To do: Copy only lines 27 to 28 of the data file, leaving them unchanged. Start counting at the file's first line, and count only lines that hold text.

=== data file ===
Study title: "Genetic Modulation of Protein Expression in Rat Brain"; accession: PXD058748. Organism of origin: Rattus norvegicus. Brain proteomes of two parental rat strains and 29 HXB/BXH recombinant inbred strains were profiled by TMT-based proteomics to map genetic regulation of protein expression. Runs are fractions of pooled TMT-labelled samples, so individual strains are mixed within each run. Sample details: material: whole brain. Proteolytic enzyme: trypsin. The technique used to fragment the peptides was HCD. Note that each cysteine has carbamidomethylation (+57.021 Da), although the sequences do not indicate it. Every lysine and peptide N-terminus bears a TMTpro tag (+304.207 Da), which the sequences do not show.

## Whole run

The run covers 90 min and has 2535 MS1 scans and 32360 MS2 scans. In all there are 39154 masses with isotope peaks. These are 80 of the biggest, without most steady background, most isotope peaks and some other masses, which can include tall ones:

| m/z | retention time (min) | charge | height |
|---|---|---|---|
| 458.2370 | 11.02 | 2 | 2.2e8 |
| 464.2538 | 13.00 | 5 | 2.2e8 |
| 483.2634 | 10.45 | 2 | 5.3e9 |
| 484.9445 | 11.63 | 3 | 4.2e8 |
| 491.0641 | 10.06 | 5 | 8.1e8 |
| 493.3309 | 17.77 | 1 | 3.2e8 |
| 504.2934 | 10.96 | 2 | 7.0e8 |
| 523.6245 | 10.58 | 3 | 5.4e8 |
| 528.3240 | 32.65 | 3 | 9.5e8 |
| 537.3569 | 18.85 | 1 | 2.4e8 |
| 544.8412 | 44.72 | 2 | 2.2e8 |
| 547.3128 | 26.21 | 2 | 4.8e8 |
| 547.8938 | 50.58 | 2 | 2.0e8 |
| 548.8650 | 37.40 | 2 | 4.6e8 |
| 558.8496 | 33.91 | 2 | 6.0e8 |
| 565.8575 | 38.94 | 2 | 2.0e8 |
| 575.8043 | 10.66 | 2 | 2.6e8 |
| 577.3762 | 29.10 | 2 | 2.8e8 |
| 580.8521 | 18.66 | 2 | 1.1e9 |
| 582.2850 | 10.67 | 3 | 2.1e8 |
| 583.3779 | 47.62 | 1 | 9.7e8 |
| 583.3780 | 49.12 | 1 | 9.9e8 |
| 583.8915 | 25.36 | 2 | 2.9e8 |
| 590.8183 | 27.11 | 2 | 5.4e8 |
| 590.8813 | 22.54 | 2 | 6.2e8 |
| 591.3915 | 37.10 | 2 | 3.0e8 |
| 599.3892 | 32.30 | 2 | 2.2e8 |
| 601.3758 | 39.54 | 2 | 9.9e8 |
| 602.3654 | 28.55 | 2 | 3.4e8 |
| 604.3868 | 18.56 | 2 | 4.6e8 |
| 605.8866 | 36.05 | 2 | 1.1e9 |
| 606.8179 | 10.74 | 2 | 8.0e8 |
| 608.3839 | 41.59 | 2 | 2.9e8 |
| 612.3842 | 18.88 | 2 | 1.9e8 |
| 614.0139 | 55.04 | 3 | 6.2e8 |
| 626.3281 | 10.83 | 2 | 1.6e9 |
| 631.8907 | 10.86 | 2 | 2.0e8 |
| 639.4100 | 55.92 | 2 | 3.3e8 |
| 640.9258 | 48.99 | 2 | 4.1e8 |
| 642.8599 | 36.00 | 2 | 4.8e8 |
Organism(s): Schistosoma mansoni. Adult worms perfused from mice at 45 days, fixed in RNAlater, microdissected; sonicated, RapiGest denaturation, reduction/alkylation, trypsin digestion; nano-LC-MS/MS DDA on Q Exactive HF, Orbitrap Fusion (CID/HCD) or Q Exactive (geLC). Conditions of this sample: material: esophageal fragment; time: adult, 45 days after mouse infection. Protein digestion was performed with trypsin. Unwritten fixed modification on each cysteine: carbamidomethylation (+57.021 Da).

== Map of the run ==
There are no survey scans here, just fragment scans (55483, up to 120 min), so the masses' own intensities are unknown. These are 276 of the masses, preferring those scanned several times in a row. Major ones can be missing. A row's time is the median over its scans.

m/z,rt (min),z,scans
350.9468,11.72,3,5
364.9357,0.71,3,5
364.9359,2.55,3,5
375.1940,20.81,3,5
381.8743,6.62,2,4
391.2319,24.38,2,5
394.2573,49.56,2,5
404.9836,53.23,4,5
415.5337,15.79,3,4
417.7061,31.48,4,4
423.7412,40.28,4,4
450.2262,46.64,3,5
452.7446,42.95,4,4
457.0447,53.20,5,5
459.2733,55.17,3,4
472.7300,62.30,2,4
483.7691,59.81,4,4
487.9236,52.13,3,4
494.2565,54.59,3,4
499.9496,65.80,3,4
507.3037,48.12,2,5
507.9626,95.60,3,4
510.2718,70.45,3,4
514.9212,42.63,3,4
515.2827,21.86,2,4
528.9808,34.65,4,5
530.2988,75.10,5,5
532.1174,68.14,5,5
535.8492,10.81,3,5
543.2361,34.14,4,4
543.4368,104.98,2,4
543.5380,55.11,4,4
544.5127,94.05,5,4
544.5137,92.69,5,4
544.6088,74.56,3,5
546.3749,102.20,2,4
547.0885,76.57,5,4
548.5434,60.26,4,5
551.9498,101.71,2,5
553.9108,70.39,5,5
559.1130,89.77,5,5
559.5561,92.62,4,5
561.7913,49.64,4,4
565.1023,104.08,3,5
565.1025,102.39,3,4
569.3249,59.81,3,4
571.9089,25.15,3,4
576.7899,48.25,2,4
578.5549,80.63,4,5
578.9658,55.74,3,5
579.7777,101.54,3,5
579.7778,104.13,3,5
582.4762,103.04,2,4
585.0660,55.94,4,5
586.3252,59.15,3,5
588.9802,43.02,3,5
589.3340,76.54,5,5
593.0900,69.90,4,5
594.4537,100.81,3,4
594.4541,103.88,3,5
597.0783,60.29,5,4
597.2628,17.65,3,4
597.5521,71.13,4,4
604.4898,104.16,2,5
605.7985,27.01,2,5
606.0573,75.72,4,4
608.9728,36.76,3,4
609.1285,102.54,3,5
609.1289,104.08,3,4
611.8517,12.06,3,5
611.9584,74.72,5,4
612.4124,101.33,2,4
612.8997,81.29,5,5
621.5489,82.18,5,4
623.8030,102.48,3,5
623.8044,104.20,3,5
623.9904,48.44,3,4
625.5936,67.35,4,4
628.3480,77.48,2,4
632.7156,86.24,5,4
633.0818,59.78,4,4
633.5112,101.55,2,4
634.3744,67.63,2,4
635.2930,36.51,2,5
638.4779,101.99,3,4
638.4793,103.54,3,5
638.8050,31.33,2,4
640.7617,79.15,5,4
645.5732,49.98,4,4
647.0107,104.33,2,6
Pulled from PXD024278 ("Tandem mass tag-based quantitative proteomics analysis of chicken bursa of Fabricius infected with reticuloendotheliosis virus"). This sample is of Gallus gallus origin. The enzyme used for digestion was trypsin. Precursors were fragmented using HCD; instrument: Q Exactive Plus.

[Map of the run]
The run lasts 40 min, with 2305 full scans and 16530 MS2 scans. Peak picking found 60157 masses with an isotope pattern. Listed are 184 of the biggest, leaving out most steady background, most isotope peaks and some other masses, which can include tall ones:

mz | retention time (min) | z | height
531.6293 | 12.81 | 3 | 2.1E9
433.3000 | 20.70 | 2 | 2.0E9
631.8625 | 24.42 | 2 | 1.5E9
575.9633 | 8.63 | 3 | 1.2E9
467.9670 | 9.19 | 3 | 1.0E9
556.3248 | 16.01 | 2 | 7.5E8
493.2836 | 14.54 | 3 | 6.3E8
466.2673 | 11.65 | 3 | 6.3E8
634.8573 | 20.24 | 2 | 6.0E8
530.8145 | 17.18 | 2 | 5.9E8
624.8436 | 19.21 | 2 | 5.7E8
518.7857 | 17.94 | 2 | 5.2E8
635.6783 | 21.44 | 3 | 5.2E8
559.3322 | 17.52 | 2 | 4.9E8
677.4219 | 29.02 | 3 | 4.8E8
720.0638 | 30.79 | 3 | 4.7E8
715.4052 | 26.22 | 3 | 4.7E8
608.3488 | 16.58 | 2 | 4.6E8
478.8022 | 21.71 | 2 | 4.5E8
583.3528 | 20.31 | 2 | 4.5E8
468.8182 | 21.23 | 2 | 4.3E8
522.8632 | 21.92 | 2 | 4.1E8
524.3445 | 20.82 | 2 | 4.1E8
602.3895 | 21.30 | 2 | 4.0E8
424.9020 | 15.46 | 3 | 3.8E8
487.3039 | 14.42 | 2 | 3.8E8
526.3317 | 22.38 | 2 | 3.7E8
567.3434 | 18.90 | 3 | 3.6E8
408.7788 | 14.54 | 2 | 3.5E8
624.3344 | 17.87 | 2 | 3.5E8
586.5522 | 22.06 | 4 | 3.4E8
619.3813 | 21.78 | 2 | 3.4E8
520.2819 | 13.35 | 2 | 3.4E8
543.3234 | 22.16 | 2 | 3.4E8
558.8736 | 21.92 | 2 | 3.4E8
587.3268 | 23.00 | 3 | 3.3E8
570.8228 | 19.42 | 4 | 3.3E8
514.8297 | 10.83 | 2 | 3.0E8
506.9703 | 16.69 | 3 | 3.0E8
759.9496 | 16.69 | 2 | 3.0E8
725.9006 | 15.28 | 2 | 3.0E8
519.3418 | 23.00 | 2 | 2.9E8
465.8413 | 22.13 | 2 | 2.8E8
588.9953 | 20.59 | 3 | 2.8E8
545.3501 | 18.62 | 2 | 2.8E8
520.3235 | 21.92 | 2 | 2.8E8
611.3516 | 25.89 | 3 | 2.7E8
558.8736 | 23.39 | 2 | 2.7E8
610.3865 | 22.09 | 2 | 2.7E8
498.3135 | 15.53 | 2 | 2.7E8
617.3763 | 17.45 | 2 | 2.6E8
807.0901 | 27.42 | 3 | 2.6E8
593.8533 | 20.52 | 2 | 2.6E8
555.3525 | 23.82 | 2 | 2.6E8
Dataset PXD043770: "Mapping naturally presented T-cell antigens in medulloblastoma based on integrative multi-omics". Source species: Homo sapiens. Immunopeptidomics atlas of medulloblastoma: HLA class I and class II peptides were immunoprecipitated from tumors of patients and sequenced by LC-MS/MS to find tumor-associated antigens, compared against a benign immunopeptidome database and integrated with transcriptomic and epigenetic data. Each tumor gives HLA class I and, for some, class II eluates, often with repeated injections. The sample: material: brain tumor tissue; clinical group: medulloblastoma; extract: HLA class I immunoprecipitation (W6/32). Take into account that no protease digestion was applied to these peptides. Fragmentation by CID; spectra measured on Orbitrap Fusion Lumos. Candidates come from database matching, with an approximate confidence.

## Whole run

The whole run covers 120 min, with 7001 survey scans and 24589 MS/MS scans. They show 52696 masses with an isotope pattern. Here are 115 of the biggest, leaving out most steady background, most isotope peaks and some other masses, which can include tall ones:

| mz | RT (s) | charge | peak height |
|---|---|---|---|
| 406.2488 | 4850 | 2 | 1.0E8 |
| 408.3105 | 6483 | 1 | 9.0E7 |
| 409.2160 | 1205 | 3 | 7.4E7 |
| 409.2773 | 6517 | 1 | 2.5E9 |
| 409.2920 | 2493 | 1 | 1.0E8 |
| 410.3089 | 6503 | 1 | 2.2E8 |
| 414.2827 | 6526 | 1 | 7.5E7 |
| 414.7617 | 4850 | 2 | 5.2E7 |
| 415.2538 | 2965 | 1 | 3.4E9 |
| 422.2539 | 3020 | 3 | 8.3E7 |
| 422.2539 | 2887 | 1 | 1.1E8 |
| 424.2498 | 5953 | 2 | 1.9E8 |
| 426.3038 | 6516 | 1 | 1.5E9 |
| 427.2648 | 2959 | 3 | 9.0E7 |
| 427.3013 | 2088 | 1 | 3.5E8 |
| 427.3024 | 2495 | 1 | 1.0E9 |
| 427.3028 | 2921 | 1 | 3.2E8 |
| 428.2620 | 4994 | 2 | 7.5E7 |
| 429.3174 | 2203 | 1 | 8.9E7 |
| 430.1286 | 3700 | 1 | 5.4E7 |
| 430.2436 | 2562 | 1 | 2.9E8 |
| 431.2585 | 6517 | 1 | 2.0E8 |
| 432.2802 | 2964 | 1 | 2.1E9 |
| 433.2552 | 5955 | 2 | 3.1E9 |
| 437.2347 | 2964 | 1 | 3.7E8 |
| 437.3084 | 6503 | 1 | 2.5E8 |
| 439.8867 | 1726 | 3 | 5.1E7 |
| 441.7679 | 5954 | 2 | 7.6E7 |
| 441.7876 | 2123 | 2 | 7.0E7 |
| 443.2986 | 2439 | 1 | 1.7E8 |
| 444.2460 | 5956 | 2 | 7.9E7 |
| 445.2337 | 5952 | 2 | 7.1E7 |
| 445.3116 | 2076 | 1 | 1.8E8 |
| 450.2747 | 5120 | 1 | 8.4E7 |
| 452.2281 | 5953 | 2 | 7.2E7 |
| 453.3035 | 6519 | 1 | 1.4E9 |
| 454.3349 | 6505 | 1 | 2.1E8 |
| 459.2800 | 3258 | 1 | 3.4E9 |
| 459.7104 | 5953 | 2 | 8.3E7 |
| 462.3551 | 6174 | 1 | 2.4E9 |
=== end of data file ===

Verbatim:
| 583.3780 | 49.12 | 1 | 9.9e8 |
| 583.8915 | 25.36 | 2 | 2.9e8 |